Re: Validity and properties of U+FFFD (was RE: Roundtripping in Unico de)

From: Kenneth Whistler (
Date: Tue Dec 14 2004 - 15:02:40 CST

  • Next message: Mike Ayers: "RE: Roundtripping in Unicode"

    Lars asked:

    > BTW, what are the properties of U+FFFD? In English please, do not point me
    > to the standard.


    It has the general category of "Symbol Other" [gc=So].

    > Like, can it be a part of an identifier,

    It does not have the ID_Start or the ID_Continue property, which
    you could determine for yourself by referring to the standard:

    That doesn't prevent a formal syntax definition for a language
    from including it within the BNF for defining and identifier,
    but in general, no, it would not appear in identifiers, just as
    most other symbols would not.

    > is it an 'alphanumeric'?


    > Let me speculate. It should be a letter


    > (it probably more
    > often originally was than wasn't).

    You are referring here to speculation regarding what uninterpretable
    sequence in some other character encoding was *converted* to U+FFFD
    on conversion to Unicode. But that is irrelevant to the properties
    of U+FFFD itself.

    That is tantamount, for example, to claiming that the C0 control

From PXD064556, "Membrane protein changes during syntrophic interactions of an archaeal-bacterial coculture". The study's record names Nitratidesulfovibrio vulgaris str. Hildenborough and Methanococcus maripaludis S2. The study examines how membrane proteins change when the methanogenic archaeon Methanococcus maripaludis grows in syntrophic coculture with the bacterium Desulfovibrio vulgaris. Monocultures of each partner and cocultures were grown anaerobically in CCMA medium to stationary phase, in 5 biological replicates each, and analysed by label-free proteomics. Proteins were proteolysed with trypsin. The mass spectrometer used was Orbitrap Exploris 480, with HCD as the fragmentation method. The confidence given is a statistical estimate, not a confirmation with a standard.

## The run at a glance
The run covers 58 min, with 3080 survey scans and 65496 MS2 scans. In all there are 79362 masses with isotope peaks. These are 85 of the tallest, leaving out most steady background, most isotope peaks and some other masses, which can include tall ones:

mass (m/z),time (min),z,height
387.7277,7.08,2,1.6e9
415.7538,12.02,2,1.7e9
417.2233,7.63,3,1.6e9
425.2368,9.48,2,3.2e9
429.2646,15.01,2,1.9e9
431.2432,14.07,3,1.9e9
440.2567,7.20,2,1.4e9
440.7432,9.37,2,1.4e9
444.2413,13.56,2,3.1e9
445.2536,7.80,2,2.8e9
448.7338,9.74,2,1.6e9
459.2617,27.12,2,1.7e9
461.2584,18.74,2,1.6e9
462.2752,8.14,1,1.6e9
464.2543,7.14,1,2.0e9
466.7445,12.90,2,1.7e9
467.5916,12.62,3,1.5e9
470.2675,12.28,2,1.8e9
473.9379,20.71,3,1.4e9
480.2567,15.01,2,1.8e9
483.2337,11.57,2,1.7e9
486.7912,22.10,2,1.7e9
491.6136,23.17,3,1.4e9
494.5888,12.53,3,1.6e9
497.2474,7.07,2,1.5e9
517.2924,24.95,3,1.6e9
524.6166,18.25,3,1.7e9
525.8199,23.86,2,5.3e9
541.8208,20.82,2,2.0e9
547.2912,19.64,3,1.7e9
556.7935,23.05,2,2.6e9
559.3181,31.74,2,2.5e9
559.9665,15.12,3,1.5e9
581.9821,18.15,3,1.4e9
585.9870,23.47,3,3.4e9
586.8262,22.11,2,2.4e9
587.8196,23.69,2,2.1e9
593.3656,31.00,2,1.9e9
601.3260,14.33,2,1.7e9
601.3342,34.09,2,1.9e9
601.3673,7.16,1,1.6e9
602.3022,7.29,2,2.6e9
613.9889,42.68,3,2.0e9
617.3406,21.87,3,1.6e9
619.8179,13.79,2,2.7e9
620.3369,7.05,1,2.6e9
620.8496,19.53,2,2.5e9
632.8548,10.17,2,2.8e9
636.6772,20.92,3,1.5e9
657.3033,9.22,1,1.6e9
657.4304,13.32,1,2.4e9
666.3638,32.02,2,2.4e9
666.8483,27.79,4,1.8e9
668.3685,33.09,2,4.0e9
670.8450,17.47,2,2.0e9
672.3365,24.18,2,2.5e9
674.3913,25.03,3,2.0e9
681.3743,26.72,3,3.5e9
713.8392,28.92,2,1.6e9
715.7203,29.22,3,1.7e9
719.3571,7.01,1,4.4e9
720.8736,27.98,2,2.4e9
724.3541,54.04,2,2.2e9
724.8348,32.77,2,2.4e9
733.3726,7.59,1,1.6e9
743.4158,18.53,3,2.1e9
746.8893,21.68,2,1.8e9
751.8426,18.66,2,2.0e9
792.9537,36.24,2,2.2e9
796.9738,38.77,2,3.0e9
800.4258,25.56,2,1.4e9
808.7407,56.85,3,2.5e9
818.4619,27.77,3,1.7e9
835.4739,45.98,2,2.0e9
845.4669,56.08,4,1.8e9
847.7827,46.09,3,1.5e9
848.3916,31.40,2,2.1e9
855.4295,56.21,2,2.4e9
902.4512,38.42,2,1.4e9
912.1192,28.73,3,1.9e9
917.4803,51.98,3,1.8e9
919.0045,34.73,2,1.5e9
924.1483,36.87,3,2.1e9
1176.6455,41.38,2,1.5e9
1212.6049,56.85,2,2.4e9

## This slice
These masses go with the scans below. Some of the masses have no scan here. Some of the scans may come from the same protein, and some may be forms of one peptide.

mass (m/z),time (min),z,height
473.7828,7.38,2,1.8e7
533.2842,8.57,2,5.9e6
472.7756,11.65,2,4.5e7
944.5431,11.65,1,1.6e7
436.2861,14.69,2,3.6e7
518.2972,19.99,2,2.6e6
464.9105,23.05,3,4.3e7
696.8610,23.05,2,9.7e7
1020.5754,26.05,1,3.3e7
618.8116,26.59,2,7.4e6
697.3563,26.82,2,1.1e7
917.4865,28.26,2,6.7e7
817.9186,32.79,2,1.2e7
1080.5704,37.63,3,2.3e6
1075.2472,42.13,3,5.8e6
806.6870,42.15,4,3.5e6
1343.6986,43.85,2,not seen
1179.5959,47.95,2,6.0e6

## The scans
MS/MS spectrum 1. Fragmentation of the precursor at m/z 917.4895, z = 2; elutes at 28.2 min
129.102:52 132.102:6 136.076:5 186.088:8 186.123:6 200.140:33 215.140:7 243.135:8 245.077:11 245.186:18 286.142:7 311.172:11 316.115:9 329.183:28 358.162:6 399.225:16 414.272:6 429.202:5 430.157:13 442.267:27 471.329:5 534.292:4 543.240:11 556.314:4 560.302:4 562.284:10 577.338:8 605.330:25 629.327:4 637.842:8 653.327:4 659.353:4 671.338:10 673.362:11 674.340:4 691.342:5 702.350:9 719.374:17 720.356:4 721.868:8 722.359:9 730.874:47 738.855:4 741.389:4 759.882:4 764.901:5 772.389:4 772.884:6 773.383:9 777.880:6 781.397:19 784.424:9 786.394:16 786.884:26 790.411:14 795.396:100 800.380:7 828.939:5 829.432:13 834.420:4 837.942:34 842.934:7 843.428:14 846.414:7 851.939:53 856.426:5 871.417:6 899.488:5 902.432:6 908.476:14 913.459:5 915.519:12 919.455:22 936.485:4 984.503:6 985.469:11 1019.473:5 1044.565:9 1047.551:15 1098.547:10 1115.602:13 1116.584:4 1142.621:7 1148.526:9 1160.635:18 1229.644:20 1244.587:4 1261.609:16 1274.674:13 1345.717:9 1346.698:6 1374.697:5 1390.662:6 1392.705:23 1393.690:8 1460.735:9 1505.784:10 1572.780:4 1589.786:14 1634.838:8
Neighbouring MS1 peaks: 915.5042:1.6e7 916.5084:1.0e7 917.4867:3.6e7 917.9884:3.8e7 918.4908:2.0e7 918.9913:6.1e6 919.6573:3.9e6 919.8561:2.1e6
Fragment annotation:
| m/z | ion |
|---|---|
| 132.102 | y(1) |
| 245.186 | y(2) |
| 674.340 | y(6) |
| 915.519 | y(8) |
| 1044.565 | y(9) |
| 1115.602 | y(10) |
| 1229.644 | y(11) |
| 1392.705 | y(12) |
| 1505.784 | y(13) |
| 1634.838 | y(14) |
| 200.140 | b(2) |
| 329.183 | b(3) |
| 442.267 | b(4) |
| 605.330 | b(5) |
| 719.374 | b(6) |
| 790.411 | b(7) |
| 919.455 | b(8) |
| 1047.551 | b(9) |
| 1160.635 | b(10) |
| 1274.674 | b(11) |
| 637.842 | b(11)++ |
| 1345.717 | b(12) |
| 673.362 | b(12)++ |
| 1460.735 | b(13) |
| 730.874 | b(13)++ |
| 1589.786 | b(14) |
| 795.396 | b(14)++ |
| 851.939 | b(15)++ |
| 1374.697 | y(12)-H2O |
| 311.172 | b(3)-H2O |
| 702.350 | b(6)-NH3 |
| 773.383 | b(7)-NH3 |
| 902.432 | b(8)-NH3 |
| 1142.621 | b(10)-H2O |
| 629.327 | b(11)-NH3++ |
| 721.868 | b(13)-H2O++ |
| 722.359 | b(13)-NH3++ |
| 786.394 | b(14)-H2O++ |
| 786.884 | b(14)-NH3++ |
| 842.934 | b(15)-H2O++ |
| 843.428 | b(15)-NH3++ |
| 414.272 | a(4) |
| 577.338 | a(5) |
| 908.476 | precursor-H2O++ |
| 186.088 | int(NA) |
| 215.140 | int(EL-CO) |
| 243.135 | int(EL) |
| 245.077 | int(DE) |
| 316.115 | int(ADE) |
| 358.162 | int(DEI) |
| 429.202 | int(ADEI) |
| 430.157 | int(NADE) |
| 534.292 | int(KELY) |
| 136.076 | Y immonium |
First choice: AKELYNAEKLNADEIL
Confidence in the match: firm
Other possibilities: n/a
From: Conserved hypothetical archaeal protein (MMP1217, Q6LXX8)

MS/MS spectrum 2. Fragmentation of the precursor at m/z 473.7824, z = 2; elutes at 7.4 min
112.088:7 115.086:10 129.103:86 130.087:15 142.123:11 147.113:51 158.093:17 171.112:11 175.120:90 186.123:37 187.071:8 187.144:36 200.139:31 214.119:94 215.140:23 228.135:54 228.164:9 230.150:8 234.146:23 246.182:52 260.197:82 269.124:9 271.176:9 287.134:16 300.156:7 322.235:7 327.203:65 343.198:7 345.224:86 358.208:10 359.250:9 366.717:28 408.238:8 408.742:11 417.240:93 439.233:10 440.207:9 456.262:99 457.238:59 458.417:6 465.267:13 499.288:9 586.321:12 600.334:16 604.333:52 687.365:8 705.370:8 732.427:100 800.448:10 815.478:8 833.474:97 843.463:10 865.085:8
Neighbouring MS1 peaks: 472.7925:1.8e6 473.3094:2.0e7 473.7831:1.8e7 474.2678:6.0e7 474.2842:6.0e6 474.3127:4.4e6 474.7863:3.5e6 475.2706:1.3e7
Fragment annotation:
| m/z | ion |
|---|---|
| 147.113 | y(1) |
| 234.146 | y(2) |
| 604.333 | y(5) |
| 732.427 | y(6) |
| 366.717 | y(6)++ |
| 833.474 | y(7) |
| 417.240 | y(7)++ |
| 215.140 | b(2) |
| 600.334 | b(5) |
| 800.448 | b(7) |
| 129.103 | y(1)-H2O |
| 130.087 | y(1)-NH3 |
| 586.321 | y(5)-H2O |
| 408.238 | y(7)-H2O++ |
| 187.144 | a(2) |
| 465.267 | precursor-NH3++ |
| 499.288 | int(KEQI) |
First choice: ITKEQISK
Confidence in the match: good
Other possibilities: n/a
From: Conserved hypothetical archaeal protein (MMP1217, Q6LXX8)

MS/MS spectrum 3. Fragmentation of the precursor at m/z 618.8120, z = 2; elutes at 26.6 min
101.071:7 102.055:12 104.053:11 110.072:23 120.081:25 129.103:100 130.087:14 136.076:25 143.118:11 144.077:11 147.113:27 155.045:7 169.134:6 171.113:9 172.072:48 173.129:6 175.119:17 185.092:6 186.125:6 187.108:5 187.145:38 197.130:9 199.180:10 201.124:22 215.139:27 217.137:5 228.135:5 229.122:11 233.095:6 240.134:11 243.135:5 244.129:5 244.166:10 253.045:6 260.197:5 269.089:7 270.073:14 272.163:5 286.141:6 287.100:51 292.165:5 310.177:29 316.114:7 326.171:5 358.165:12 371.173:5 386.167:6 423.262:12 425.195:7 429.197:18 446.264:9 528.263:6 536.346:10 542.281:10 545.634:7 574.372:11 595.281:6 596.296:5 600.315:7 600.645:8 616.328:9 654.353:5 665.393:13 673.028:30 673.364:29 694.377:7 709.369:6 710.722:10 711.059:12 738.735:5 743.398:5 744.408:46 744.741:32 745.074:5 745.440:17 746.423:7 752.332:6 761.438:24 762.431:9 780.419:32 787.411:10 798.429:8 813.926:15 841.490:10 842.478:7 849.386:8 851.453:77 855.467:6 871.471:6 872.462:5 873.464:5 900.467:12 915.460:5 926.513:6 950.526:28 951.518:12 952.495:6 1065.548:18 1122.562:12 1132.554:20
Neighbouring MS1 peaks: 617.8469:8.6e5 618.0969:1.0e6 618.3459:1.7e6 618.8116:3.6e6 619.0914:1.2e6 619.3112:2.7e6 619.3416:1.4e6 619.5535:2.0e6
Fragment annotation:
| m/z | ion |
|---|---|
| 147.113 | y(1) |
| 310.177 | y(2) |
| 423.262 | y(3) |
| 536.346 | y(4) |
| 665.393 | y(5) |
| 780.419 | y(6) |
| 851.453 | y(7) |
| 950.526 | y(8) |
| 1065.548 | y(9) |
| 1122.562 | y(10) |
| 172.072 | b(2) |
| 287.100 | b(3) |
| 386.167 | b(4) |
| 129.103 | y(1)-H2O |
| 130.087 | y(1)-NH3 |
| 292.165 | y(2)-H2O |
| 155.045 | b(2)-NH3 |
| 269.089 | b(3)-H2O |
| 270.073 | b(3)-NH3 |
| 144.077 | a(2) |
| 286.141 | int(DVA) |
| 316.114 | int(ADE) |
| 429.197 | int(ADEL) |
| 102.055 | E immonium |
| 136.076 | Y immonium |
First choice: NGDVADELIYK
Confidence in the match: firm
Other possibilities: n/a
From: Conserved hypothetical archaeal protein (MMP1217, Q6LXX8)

code 0x1A SUBSTITUTE should be defined as a "letter", simply because
    it is often used in signalling a conversion substitution in
    8-bit tables.

    > I would accept it for identifiers (variables, filenames).

    If you are defining your own language, that would be your
    prerogative, of course. But if you are using standard languages
    like C, C++, Java, C#, SQL, etc., it is unlikely that you would
    be correct in that approach.

    > It has no case properties. And it is obviously not a
    > space.


    There is much, much more to know about Unicode character properties
    than just what can be inferred from an attempt to apply the
    POSIX model to UTF-8. A good place to start would be Unicode
    Technical Report #23, The Unicode Charater Property Model:

    And after that, yes, I would point you to the standard.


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